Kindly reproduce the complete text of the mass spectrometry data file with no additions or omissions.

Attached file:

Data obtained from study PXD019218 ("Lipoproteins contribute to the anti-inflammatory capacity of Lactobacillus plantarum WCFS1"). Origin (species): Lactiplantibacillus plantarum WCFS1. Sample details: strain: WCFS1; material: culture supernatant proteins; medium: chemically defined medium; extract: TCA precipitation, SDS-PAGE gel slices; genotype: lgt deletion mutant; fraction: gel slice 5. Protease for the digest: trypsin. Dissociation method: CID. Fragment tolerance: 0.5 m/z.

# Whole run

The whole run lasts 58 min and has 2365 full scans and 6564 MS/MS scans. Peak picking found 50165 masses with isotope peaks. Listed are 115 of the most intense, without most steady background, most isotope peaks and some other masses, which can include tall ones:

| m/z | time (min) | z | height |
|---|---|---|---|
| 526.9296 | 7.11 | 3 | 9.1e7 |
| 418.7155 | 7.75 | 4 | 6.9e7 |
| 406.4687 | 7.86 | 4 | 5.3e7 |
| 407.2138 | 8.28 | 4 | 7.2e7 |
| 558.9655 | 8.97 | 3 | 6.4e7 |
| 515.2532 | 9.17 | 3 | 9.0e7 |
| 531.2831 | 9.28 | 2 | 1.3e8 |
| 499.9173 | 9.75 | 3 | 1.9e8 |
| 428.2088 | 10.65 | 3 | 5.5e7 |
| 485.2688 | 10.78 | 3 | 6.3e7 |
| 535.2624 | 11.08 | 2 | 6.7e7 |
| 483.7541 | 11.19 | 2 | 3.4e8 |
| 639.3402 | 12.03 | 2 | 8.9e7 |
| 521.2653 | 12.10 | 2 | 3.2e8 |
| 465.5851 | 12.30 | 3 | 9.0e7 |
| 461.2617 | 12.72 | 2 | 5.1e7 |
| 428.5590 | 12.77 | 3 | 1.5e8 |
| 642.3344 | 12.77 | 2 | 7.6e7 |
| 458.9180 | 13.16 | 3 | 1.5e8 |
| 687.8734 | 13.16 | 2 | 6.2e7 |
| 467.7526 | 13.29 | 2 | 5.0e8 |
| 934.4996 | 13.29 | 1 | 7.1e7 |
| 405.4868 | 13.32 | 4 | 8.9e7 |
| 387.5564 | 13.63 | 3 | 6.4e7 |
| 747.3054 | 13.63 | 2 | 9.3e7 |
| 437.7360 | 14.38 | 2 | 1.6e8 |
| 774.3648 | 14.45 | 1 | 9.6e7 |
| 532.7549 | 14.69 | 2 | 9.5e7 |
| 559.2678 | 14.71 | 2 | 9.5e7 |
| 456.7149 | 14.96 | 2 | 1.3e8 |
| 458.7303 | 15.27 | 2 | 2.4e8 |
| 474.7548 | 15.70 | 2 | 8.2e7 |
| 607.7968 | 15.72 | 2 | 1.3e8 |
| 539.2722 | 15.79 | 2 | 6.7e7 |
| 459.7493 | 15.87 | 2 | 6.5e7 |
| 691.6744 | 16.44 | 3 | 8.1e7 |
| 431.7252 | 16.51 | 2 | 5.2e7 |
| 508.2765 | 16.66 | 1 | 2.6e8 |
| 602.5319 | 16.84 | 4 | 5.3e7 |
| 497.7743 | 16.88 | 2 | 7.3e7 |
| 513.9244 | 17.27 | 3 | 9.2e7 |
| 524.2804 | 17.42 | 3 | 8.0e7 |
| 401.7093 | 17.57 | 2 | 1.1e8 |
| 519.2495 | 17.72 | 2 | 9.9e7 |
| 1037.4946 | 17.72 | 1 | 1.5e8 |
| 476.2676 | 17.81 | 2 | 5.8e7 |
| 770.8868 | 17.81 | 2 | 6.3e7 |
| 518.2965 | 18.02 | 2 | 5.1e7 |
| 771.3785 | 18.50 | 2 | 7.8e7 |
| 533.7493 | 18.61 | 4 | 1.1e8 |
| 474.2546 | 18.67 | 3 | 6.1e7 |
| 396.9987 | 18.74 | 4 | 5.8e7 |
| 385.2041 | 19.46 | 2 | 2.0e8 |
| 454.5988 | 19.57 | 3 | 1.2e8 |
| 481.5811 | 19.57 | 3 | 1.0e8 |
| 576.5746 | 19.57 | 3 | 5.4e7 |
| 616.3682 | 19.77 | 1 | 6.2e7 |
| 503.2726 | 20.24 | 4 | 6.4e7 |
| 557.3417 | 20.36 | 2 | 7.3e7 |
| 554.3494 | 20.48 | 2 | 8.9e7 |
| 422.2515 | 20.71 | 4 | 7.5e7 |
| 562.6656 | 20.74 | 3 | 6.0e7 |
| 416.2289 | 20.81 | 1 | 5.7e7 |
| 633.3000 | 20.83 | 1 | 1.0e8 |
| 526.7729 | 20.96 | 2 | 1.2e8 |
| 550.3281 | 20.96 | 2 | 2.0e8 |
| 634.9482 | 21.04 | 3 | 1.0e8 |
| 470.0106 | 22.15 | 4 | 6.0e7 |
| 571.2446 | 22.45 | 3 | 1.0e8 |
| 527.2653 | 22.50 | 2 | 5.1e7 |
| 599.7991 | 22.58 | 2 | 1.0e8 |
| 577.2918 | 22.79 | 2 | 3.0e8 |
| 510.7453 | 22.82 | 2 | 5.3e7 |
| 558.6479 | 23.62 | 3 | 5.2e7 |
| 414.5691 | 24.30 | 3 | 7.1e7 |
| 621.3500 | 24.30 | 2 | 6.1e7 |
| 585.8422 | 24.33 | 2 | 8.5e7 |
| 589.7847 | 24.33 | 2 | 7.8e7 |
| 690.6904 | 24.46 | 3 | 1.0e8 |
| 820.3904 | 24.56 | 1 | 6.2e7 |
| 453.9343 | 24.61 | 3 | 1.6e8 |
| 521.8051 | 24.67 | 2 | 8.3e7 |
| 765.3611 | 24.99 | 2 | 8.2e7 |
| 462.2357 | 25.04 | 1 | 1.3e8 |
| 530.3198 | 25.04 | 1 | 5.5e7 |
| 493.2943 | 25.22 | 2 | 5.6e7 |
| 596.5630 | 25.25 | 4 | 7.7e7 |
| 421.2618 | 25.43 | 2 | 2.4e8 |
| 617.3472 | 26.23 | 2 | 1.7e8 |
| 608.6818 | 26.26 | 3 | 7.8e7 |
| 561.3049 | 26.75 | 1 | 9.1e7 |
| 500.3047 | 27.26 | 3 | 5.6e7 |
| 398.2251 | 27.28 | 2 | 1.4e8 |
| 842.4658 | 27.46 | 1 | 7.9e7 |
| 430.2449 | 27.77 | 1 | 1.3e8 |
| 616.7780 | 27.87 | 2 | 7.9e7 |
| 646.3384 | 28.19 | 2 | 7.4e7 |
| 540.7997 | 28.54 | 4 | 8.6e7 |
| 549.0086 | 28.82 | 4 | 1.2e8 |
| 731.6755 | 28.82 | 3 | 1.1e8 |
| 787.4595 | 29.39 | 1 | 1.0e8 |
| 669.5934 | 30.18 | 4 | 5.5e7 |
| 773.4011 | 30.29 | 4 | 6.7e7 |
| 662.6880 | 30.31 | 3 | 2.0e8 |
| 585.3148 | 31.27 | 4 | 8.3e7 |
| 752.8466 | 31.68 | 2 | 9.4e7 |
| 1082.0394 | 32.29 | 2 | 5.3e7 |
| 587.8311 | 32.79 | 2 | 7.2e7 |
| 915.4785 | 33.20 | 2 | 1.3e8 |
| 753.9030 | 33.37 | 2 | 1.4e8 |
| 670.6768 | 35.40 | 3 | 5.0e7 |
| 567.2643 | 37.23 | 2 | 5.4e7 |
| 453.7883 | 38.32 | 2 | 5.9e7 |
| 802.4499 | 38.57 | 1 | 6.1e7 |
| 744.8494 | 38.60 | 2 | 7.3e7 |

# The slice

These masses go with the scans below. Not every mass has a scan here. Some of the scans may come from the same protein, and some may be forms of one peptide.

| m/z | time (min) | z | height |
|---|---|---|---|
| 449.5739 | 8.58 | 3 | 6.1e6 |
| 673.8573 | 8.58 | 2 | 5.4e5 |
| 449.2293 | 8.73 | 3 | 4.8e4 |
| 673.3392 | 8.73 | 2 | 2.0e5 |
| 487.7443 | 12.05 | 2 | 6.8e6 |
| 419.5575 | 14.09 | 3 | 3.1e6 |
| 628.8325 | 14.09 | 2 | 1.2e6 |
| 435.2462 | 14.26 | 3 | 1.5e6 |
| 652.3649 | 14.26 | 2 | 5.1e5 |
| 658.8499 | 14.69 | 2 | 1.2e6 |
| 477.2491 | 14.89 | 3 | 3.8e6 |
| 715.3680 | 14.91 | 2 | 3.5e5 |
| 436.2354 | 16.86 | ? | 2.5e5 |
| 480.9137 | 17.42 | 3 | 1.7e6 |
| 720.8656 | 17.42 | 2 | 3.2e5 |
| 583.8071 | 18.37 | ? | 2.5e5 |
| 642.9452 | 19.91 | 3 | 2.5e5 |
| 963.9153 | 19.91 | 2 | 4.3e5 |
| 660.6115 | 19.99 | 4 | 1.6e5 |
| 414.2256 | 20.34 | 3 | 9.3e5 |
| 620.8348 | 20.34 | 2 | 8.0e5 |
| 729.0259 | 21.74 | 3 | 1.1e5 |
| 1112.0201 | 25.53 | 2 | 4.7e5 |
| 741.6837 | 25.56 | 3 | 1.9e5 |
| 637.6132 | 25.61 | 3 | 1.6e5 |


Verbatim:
Data obtained from study PXD019218 ("Lipoproteins contribute to the anti-inflammatory capacity of Lactobacillus plantarum WCFS1"). Origin (species): Lactiplantibacillus plantarum WCFS1. Sample details: strain: WCFS1; material: culture supernatant proteins; medium: chemically defined medium; extract: TCA precipitation, SDS-PAGE gel slices; genotype: lgt deletion mutant; fraction: gel slice 5. Protease for the digest: trypsin. Dissociation method: CID. Fragment tolerance: 0.5 m/z.

# Whole run

The whole run lasts 58 min and has 2365 full scans and 6564 MS/MS scans. Peak picking found 50165 masses with isotope peaks. Listed are 115 of the most intense, without most steady background, most isotope peaks and some other masses, which can include tall ones:

| m/z | time (min) | z | height |
|---|---|---|---|
| 526.9296 | 7.11 | 3 | 9.1e7 |
| 418.7155 | 7.75 | 4 | 6.9e7 |
| 406.4687 | 7.86 | 4 | 5.3e7 |
| 407.2138 | 8.28 | 4 | 7.2e7 |
| 558.9655 | 8.97 | 3 | 6.4e7 |
| 515.2532 | 9.17 | 3 | 9.0e7 |
| 531.2831 | 9.28 | 2 | 1.3e8 |
| 499.9173 | 9.75 | 3 | 1.9e8 |
| 428.2088 | 10.65 | 3 | 5.5e7 |
| 485.2688 | 10.78 | 3 | 6.3e7 |
| 535.2624 | 11.08 | 2 | 6.7e7 |
| 483.7541 | 11.19 | 2 | 3.4e8 |
| 639.3402 | 12.03 | 2 | 8.9e7 |
| 521.2653 | 12.10 | 2 | 3.2e8 |
| 465.5851 | 12.30 | 3 | 9.0e7 |
| 461.2617 | 12.72 | 2 | 5.1e7 |
| 428.5590 | 12.77 | 3 | 1.5e8 |
| 642.3344 | 12.77 | 2 | 7.6e7 |
| 458.9180 | 13.16 | 3 | 1.5e8 |
| 687.8734 | 13.16 | 2 | 6.2e7 |
| 467.7526 | 13.29 | 2 | 5.0e8 |
| 934.4996 | 13.29 | 1 | 7.1e7 |
| 405.4868 | 13.32 | 4 | 8.9e7 |
| 387.5564 | 13.63 | 3 | 6.4e7 |
| 747.3054 | 13.63 | 2 | 9.3e7 |
| 437.7360 | 14.38 | 2 | 1.6e8 |
| 774.3648 | 14.45 | 1 | 9.6e7 |
| 532.7549 | 14.69 | 2 | 9.5e7 |
| 559.2678 | 14.71 | 2 | 9.5e7 |
| 456.7149 | 14.96 | 2 | 1.3e8 |
| 458.7303 | 15.27 | 2 | 2.4e8 |
| 474.7548 | 15.70 | 2 | 8.2e7 |
| 607.7968 | 15.72 | 2 | 1.3e8 |
| 539.2722 | 15.79 | 2 | 6.7e7 |
| 459.7493 | 15.87 | 2 | 6.5e7 |
| 691.6744 | 16.44 | 3 | 8.1e7 |
| 431.7252 | 16.51 | 2 | 5.2e7 |
| 508.2765 | 16.66 | 1 | 2.6e8 |
| 602.5319 | 16.84 | 4 | 5.3e7 |
| 497.7743 | 16.88 | 2 | 7.3e7 |
| 513.9244 | 17.27 | 3 | 9.2e7 |
| 524.2804 | 17.42 | 3 | 8.0e7 |
| 401.7093 | 17.57 | 2 | 1.1e8 |
| 519.2495 | 17.72 | 2 | 9.9e7 |
| 1037.4946 | 17.72 | 1 | 1.5e8 |
| 476.2676 | 17.81 | 2 | 5.8e7 |
| 770.8868 | 17.81 | 2 | 6.3e7 |
| 518.2965 | 18.02 | 2 | 5.1e7 |
| 771.3785 | 18.50 | 2 | 7.8e7 |
| 533.7493 | 18.61 | 4 | 1.1e8 |
| 474.2546 | 18.67 | 3 | 6.1e7 |
| 396.9987 | 18.74 | 4 | 5.8e7 |
| 385.2041 | 19.46 | 2 | 2.0e8 |
| 454.5988 | 19.57 | 3 | 1.2e8 |
| 481.5811 | 19.57 | 3 | 1.0e8 |
| 576.5746 | 19.57 | 3 | 5.4e7 |
| 616.3682 | 19.77 | 1 | 6.2e7 |
| 503.2726 | 20.24 | 4 | 6.4e7 |
| 557.3417 | 20.36 | 2 | 7.3e7 |
| 554.3494 | 20.48 | 2 | 8.9e7 |
| 422.2515 | 20.71 | 4 | 7.5e7 |
| 562.6656 | 20.74 | 3 | 6.0e7 |
| 416.2289 | 20.81 | 1 | 5.7e7 |
| 633.3000 | 20.83 | 1 | 1.0e8 |
| 526.7729 | 20.96 | 2 | 1.2e8 |
| 550.3281 | 20.96 | 2 | 2.0e8 |
| 634.9482 | 21.04 | 3 | 1.0e8 |
| 470.0106 | 22.15 | 4 | 6.0e7 |
| 571.2446 | 22.45 | 3 | 1.0e8 |
| 527.2653 | 22.50 | 2 | 5.1e7 |
| 599.7991 | 22.58 | 2 | 1.0e8 |
| 577.2918 | 22.79 | 2 | 3.0e8 |
| 510.7453 | 22.82 | 2 | 5.3e7 |
| 558.6479 | 23.62 | 3 | 5.2e7 |
| 414.5691 | 24.30 | 3 | 7.1e7 |
| 621.3500 | 24.30 | 2 | 6.1e7 |
| 585.8422 | 24.33 | 2 | 8.5e7 |
| 589.7847 | 24.33 | 2 | 7.8e7 |
| 690.6904 | 24.46 | 3 | 1.0e8 |
| 820.3904 | 24.56 | 1 | 6.2e7 |
| 453.9343 | 24.61 | 3 | 1.6e8 |
| 521.8051 | 24.67 | 2 | 8.3e7 |
| 765.3611 | 24.99 | 2 | 8.2e7 |
| 462.2357 | 25.04 | 1 | 1.3e8 |
| 530.3198 | 25.04 | 1 | 5.5e7 |
| 493.2943 | 25.22 | 2 | 5.6e7 |
| 596.5630 | 25.25 | 4 | 7.7e7 |
| 421.2618 | 25.43 | 2 | 2.4e8 |
| 617.3472 | 26.23 | 2 | 1.7e8 |
| 608.6818 | 26.26 | 3 | 7.8e7 |
| 561.3049 | 26.75 | 1 | 9.1e7 |
| 500.3047 | 27.26 | 3 | 5.6e7 |
| 398.2251 | 27.28 | 2 | 1.4e8 |
| 842.4658 | 27.46 | 1 | 7.9e7 |
| 430.2449 | 27.77 | 1 | 1.3e8 |
| 616.7780 | 27.87 | 2 | 7.9e7 |
| 646.3384 | 28.19 | 2 | 7.4e7 |
| 540.7997 | 28.54 | 4 | 8.6e7 |
| 549.0086 | 28.82 | 4 | 1.2e8 |
| 731.6755 | 28.82 | 3 | 1.1e8 |
| 787.4595 | 29.39 | 1 | 1.0e8 |
| 669.5934 | 30.18 | 4 | 5.5e7 |
| 773.4011 | 30.29 | 4 | 6.7e7 |
| 662.6880 | 30.31 | 3 | 2.0e8 |
| 585.3148 | 31.27 | 4 | 8.3e7 |
| 752.8466 | 31.68 | 2 | 9.4e7 |
| 1082.0394 | 32.29 | 2 | 5.3e7 |
| 587.8311 | 32.79 | 2 | 7.2e7 |
| 915.4785 | 33.20 | 2 | 1.3e8 |
| 753.9030 | 33.37 | 2 | 1.4e8 |
| 670.6768 | 35.40 | 3 | 5.0e7 |
| 567.2643 | 37.23 | 2 | 5.4e7 |
| 453.7883 | 38.32 | 2 | 5.9e7 |
| 802.4499 | 38.57 | 1 | 6.1e7 |
| 744.8494 | 38.60 | 2 | 7.3e7 |

# The slice

These masses go with the scans below. Not every mass has a scan here. Some of the scans may come from the same protein, and some may be forms of one peptide.

| m/z | time (min) | z | height |
|---|---|---|---|
| 449.5739 | 8.58 | 3 | 6.1e6 |
| 673.8573 | 8.58 | 2 | 5.4e5 |
| 449.2293 | 8.73 | 3 | 4.8e4 |
| 673.3392 | 8.73 | 2 | 2.0e5 |
| 487.7443 | 12.05 | 2 | 6.8e6 |
| 419.5575 | 14.09 | 3 | 3.1e6 |
| 628.8325 | 14.09 | 2 | 1.2e6 |
| 435.2462 | 14.26 | 3 | 1.5e6 |
| 652.3649 | 14.26 | 2 | 5.1e5 |
| 658.8499 | 14.69 | 2 | 1.2e6 |
| 477.2491 | 14.89 | 3 | 3.8e6 |
| 715.3680 | 14.91 | 2 | 3.5e5 |
| 436.2354 | 16.86 | ? | 2.5e5 |
| 480.9137 | 17.42 | 3 | 1.7e6 |
| 720.8656 | 17.42 | 2 | 3.2e5 |
| 583.8071 | 18.37 | ? | 2.5e5 |
| 642.9452 | 19.91 | 3 | 2.5e5 |
| 963.9153 | 19.91 | 2 | 4.3e5 |
| 660.6115 | 19.99 | 4 | 1.6e5 |
| 414.2256 | 20.34 | 3 | 9.3e5 |
| 620.8348 | 20.34 | 2 | 8.0e5 |
| 729.0259 | 21.74 | 3 | 1.1e5 |
| 1112.0201 | 25.53 | 2 | 4.7e5 |
| 741.6837 | 25.56 | 3 | 1.9e5 |
| 637.6132 | 25.61 | 3 | 1.6e5 |